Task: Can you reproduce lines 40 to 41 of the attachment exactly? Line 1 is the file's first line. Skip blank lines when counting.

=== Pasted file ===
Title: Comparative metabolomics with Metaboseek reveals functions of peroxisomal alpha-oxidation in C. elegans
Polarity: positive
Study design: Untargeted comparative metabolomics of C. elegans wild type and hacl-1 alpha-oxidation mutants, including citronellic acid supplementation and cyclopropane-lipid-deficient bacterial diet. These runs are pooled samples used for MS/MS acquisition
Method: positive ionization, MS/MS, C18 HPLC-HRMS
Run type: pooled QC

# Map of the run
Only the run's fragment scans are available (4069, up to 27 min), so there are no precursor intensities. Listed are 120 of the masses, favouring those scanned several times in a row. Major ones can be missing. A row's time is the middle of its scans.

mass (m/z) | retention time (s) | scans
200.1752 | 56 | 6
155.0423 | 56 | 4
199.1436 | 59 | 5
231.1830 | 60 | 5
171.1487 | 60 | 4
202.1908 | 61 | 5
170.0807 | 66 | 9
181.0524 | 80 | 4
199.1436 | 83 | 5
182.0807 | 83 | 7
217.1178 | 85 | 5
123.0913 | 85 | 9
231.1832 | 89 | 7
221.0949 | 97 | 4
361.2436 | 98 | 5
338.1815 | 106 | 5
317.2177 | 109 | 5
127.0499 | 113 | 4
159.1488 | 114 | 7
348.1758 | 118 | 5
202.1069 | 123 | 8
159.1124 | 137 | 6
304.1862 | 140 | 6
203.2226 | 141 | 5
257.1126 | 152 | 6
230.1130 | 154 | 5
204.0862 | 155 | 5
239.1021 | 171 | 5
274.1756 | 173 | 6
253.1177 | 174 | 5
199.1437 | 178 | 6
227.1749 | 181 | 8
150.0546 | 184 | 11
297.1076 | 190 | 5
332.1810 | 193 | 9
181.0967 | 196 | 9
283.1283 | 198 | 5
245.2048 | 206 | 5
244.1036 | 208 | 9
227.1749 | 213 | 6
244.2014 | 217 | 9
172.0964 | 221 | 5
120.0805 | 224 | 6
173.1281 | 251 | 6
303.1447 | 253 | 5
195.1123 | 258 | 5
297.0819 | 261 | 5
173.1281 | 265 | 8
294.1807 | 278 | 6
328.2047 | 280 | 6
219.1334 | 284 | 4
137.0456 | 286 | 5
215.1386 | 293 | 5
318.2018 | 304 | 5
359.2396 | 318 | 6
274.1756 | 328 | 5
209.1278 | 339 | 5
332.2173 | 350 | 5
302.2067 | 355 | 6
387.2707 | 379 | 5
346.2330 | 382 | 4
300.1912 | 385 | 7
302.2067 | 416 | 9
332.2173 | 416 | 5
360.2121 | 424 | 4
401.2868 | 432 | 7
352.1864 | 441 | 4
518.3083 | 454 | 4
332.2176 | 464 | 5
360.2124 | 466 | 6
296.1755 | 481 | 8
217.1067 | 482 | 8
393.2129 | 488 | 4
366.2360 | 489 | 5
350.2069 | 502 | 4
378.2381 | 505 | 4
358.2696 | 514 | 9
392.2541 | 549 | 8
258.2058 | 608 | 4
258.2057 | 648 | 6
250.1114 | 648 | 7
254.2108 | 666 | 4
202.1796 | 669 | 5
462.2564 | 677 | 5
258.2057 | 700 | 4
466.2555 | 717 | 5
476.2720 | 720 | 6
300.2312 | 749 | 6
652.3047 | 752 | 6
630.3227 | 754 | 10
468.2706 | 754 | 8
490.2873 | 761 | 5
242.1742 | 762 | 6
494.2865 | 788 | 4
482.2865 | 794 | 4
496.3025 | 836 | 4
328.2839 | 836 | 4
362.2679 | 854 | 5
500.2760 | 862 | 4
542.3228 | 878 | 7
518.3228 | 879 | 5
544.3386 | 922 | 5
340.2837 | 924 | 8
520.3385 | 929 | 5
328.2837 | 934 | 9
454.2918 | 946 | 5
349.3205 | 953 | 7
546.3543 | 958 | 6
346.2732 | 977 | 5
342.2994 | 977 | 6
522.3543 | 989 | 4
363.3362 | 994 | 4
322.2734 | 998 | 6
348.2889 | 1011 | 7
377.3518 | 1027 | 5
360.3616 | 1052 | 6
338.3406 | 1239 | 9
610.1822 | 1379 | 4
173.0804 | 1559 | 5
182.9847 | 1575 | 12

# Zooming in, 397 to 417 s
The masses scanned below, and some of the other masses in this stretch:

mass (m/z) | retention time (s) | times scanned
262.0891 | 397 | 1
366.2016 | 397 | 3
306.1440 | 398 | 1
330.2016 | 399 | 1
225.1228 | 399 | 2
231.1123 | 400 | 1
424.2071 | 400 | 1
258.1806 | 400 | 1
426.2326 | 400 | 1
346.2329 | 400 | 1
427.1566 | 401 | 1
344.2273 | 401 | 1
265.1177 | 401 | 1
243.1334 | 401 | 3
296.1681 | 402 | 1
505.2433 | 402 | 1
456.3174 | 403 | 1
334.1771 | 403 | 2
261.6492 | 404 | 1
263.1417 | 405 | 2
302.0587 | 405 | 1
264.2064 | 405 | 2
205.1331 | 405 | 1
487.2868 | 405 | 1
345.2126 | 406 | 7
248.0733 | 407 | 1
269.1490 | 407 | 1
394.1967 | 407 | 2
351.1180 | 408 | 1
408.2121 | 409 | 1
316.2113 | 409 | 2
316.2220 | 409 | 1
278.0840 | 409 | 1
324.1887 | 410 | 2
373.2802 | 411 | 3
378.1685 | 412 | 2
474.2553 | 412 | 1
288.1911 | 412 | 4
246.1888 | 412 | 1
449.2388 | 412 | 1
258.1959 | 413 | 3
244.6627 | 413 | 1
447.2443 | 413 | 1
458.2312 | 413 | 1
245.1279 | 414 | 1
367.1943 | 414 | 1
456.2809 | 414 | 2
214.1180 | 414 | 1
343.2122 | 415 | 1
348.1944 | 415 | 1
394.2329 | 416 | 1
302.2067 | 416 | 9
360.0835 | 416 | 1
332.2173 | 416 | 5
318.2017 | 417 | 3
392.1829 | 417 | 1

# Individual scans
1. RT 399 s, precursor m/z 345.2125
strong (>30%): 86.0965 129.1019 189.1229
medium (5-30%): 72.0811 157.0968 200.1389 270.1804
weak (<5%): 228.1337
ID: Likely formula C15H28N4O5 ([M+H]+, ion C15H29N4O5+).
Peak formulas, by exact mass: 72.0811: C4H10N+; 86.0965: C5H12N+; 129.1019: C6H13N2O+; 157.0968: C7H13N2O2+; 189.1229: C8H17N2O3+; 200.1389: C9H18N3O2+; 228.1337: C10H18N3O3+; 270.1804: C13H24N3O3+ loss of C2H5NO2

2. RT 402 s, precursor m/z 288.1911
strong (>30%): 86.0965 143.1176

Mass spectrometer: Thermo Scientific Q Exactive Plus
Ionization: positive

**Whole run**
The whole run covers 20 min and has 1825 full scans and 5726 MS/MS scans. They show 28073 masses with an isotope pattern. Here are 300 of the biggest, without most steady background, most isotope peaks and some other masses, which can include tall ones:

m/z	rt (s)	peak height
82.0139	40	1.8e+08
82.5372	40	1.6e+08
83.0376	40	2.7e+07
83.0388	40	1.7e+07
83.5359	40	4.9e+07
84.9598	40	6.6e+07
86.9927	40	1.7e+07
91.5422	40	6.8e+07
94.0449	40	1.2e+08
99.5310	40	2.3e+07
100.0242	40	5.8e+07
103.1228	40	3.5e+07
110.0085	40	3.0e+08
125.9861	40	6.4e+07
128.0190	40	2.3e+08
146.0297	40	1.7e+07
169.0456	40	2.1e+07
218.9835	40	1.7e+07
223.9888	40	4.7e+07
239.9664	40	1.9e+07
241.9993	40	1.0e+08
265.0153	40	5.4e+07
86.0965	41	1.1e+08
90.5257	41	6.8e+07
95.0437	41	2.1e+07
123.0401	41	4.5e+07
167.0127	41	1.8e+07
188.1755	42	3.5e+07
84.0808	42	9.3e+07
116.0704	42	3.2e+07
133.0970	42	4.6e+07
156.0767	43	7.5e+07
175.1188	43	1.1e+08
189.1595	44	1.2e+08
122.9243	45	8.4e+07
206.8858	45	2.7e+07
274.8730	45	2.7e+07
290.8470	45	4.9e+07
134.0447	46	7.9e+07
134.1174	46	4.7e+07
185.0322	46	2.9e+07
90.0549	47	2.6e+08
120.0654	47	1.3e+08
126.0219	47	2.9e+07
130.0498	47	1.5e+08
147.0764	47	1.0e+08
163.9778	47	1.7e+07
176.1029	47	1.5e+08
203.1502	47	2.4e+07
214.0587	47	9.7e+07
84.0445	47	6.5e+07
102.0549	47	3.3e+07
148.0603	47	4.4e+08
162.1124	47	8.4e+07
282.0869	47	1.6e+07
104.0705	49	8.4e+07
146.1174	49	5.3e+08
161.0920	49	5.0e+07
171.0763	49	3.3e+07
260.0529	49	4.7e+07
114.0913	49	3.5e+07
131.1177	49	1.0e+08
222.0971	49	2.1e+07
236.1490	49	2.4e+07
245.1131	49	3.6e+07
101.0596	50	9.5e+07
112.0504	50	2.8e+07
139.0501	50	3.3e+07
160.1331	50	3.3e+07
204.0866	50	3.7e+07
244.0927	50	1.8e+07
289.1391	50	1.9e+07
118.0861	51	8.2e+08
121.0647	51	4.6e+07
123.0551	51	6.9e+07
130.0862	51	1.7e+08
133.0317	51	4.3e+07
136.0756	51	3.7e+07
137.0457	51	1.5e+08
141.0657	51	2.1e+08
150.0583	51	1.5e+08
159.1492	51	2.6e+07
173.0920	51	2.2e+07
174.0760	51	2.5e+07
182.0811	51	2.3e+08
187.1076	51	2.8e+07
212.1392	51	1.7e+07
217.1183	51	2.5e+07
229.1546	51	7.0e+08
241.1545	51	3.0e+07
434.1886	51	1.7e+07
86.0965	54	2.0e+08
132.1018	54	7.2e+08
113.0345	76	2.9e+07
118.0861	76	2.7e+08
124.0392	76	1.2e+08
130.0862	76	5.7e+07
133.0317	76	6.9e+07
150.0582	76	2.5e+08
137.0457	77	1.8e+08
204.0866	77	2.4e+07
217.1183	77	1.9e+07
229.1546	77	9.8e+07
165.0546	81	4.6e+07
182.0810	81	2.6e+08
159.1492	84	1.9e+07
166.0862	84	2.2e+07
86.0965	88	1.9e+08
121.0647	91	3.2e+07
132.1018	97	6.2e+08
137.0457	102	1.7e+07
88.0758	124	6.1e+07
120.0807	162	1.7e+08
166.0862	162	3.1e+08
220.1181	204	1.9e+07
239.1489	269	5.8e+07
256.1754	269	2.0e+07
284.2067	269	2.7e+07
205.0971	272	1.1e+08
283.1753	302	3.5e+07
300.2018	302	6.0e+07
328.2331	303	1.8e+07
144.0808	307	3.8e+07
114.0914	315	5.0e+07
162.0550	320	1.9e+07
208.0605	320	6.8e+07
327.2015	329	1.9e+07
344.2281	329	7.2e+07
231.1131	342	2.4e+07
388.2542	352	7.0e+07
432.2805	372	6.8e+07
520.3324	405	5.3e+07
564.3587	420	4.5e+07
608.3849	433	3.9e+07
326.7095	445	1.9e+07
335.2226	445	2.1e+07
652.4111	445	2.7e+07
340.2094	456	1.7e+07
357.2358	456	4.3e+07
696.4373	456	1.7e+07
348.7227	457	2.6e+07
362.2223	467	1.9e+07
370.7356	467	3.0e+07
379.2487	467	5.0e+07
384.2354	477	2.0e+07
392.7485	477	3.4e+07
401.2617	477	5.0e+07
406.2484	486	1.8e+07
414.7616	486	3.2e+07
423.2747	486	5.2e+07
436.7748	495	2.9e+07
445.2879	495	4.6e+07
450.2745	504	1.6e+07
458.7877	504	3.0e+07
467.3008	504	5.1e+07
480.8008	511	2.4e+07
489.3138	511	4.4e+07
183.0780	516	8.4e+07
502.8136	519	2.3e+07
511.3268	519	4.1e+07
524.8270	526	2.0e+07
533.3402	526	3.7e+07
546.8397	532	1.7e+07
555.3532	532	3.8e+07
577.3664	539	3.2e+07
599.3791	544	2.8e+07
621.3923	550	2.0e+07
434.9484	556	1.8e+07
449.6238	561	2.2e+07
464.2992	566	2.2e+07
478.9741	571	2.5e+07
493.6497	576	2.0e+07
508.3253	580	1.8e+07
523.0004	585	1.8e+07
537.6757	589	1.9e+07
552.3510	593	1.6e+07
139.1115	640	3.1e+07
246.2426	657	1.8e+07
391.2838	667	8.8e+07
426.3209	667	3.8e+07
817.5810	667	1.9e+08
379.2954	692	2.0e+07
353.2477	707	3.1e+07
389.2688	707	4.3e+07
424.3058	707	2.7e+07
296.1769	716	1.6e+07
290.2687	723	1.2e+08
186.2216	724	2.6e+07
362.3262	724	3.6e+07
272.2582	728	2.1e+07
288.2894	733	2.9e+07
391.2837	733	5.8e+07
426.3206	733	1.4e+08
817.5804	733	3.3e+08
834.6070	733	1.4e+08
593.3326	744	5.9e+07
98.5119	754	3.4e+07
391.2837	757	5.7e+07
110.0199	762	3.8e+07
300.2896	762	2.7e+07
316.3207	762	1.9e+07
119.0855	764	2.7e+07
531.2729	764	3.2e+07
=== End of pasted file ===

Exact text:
227.1749 | 181 | 8
150.0546 | 184 | 11